"1. for which you are liable to a third party by reason of a claim or suit against you by that third party to recover the damages claimed against such third party as a result of injury to your employee;
"* * * * *
"provided that these damages are the direct consequence of bodily injury that arises out of and in the course of the injured employee's employment by you." (Emphasis supplied.)
Initially, defendant moved to dismiss plaintiff's claim for a declaration that defendant had waived its lien on the ground that the claim failed to state ultimate facts sufficient to constitute a claim for relief. ORCP 21(A)(8). The trial court granted that motion. Plaintiff repleaded that claim, and defendant renewed its motion. The trial court again granted defendant's motion, and plaintiff did not replead. The parties then filed cross-motions for summary judgment. The trial court denied plaintiff's motions for summary judgment, granted defendant's motions for summary judgment, including judgment on its counterclaim, and entered judgment for defendant accordingly. In regard to plaintiff's claim under the ELA, the trial court ruled:
"I'm going to grant [defendant's] motion, and my thinking is while the ELA treats plaintiff as if he were an employee for purposes of that statutory scheme, he was not the employee of the insured under the policy and did not qualify under your employee provisions.
"I am aware in this legal community of defenses being provided to employers under that liability portion of the policy, and in my own experience, that's not - - it's not frequent, but it's not infrequent either. It happens routinely.
"* * * * *
"And finally, under the common meaning of the word employee, plaintiff would not qualify as the employee of Harris, the general."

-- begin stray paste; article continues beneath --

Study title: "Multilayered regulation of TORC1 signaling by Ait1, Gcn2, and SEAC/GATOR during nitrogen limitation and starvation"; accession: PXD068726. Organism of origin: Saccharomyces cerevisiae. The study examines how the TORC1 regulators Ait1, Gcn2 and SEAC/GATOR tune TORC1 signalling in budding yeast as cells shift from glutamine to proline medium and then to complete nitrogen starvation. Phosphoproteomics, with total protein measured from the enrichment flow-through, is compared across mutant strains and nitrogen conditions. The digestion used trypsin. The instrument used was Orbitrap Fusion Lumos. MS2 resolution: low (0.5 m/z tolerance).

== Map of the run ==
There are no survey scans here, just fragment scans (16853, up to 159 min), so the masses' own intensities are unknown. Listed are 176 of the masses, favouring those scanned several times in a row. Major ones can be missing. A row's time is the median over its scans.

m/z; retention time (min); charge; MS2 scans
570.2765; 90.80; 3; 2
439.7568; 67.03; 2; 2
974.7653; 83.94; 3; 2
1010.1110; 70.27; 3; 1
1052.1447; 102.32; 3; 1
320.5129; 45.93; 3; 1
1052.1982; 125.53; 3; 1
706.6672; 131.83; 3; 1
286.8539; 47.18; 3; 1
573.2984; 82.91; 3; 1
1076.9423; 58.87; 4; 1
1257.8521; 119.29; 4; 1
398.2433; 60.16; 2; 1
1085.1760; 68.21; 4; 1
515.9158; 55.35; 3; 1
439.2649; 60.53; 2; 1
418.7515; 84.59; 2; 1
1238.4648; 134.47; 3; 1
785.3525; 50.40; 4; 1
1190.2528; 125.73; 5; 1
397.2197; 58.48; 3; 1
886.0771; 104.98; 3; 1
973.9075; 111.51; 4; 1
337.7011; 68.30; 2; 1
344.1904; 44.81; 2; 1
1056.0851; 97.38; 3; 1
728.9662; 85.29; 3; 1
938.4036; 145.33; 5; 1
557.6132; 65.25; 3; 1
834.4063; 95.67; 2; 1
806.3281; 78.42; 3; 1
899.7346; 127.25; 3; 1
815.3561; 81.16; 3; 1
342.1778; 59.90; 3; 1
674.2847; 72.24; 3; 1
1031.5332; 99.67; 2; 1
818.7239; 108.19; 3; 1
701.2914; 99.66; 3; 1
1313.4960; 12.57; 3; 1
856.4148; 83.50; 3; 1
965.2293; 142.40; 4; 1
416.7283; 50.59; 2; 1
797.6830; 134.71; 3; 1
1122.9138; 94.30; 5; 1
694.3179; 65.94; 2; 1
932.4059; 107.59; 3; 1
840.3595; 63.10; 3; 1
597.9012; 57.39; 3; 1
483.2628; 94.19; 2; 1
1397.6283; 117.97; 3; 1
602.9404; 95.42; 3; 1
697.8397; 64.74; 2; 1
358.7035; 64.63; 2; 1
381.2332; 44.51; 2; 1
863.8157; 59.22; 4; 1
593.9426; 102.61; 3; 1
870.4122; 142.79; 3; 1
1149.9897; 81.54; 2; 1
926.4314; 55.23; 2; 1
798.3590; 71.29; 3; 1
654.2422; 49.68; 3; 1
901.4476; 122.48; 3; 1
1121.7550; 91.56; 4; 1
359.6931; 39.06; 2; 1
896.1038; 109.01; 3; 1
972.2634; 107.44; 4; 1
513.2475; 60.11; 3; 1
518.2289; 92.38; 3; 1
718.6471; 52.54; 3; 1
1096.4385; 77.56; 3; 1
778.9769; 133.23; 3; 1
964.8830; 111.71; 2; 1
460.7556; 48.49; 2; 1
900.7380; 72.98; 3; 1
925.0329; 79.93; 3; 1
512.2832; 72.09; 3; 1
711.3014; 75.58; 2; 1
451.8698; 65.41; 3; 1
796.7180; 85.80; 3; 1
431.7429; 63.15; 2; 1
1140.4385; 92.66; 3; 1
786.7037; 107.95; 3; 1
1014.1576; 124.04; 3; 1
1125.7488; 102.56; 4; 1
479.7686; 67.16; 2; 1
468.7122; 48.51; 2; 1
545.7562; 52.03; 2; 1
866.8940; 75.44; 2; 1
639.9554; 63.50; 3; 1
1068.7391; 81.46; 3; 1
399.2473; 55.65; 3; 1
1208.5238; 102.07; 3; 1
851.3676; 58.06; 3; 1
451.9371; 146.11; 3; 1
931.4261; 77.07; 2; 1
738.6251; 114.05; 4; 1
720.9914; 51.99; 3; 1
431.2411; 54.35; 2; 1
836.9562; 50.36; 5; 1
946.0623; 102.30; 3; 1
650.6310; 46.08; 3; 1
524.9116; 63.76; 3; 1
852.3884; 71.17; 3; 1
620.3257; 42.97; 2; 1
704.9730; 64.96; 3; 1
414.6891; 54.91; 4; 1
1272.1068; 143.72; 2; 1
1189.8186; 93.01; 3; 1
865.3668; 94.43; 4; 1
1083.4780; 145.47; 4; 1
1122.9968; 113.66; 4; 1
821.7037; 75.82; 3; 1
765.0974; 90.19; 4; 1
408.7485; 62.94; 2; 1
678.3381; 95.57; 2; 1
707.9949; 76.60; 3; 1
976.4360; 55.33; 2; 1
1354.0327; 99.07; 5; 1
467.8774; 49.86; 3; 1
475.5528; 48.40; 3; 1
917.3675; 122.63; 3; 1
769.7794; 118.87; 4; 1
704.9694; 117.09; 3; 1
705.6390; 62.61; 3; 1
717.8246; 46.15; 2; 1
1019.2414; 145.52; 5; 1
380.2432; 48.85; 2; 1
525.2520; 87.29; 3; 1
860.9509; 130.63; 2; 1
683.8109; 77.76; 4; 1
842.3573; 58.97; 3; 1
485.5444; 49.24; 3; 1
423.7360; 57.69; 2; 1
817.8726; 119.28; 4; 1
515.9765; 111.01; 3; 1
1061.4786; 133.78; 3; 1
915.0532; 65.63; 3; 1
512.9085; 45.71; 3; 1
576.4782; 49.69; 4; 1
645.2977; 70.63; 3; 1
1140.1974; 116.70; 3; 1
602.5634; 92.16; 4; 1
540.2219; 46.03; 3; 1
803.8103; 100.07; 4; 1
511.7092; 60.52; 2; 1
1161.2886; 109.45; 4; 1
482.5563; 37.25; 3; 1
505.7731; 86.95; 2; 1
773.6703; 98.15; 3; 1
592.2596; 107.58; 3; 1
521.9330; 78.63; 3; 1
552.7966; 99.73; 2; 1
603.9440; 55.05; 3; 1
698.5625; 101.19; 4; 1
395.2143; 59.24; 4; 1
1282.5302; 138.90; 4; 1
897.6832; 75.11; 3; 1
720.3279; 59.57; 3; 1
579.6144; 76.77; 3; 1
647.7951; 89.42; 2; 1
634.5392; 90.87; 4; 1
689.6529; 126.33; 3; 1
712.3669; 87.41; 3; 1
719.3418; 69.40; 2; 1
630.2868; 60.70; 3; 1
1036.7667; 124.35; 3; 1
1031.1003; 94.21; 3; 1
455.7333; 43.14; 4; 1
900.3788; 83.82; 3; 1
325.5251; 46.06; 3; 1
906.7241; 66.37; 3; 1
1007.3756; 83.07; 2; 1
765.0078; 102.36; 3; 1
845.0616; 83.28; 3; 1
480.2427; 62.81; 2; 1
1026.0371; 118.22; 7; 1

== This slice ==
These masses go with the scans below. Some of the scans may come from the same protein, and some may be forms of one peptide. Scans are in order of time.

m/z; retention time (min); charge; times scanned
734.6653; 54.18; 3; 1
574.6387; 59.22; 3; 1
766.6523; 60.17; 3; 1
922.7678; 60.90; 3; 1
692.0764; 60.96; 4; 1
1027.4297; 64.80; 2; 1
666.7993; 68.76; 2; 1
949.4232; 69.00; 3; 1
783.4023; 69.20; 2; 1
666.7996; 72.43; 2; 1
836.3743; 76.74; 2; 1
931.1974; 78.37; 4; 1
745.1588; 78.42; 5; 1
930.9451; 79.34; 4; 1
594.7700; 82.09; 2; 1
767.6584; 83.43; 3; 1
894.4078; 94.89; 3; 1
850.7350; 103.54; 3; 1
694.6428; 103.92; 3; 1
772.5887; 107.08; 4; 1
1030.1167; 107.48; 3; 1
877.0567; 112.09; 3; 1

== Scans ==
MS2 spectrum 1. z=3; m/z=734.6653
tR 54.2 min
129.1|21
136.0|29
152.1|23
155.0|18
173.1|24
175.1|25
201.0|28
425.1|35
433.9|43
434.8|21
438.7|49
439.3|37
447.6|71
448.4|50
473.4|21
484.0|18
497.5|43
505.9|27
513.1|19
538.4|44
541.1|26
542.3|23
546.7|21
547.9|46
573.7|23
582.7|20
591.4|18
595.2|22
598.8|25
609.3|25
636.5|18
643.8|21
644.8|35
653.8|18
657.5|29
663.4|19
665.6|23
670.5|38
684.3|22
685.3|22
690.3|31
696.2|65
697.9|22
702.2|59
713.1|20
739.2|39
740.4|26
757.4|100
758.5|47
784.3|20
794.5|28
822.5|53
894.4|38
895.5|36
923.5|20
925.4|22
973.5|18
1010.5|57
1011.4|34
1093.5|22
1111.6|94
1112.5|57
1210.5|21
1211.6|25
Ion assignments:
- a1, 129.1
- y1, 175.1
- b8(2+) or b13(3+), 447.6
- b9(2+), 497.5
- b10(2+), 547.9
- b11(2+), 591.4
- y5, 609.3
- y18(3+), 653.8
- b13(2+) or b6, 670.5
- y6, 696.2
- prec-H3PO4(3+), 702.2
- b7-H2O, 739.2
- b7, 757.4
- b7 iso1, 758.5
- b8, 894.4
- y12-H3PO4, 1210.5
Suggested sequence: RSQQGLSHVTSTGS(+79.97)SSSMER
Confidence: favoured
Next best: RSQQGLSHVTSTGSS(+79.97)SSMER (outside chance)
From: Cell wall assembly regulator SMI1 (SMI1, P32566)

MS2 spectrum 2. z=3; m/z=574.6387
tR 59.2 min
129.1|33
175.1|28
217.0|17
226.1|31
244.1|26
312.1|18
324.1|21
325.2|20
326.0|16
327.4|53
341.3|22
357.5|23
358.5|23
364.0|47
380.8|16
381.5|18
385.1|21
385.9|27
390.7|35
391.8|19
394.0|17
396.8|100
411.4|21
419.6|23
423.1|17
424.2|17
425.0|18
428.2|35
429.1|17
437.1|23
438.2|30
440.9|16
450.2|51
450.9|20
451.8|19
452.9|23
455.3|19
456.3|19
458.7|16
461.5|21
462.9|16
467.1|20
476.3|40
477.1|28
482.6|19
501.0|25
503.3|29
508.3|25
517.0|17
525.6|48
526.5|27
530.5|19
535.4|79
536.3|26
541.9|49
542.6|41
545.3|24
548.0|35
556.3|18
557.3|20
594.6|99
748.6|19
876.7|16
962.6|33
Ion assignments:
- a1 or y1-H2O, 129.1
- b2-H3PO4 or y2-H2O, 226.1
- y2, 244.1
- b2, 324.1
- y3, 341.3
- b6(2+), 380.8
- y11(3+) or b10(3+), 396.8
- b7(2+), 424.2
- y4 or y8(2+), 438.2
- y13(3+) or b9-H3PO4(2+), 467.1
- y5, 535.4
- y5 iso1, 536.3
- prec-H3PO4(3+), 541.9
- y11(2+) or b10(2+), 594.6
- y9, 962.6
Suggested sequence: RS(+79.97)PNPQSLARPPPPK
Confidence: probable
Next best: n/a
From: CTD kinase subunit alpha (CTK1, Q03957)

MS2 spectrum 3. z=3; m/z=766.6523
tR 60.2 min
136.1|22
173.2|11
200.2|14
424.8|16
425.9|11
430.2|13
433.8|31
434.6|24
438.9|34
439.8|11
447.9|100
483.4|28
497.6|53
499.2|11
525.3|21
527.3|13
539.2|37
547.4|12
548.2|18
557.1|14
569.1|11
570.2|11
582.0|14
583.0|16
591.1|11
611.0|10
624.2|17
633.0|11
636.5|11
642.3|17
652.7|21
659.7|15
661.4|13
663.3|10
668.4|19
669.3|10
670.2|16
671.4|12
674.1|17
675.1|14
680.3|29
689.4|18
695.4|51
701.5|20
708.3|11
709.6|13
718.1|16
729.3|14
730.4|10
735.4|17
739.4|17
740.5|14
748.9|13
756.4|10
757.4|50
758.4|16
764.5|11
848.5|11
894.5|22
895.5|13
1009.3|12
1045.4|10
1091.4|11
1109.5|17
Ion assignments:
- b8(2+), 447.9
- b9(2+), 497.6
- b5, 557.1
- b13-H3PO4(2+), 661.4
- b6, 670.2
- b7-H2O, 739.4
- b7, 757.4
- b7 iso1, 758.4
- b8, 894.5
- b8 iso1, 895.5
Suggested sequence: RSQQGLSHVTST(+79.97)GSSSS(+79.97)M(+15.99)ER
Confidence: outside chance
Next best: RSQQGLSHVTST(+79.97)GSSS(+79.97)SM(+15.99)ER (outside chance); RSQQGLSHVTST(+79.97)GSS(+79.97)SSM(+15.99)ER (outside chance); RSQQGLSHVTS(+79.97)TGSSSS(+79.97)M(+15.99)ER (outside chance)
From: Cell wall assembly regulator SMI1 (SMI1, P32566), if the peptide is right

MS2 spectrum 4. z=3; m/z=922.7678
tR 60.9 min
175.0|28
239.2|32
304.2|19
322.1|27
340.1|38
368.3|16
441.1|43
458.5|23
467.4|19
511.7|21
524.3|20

Summary judgment is appropriate when "there is no genuine issue as to any material fact and * * * the moving party is entitled to judgment as a matter of law." ORCP 47 C. In Anderson v. Jensen Racing, Inc., 324 Or 570, 575-76, 931 P2d 763 (1997), the court said:
"'As a general rule the construction of a contract is question of law for the court.' Hekker v. Sabre Construction Co., 265 Or 552, 555, 510 P2d 347 (1973).
"'Unambiguous contracts must be enforced according to their terms; whether the terms of a contract are ambiguous is, in the first instance, a question of law.' Pacific First Bank v. New Morgan Park Corp., 319 Or 342, 347, 876 P2d 761 (1994) (citation omitted).
"Additionally, in deciding whether the terms of a contract are ambiguous and in deciding what those terms mean, the court must consider the context in which they appear. Id. at 348, 353-54. * * * The court's goal is to give effect to the intention of the contracting parties." (Citations omitted.)
Questions of coverage under an insurance policy are subject to the above rules. Hoffman Construction Co. v. Fred S. James & Co., 313 Or 464, 469, 836 P2d 703 (1992). In this case, the term "employee" is not defined in the policy. Defendant argues that, when an insurance policy contains undefined terms, the courts have consistently held that such words should be given their plain, ordinary meaning. Twilleager v. N. A. Accident Ins. Co., 239 Or 256, 259-60, 397 P2d 193 (1964). It asserts that plaintiff is not an employee of Harris as contemplated by common law or by the ordinary usage of the term because Harris did not provide plaintiff with remuneration. See Webster's Third New Int'l Dictionary 743 (unabridged ed 1993) (defining employee as "one employed by another usu[ally] below the executive level and usu[ally] for wages"); see also Jylha v. Chamberlain, 168 Or 171, 175, 121 P2d 928 (1942) (defining employee under the ELA as "one who renders service for another for wages or salary"). Plaintiff does not contend that he was Harris' direct employee, and he concedes that Harris did not directly provide remuneration to him. Plaintiff also concedes that under the common law definition, he was not Harris' employee. Thus, if defendant's interpretation of the term "employee" is correct, then it was entitled to summary judgment as a matter of law.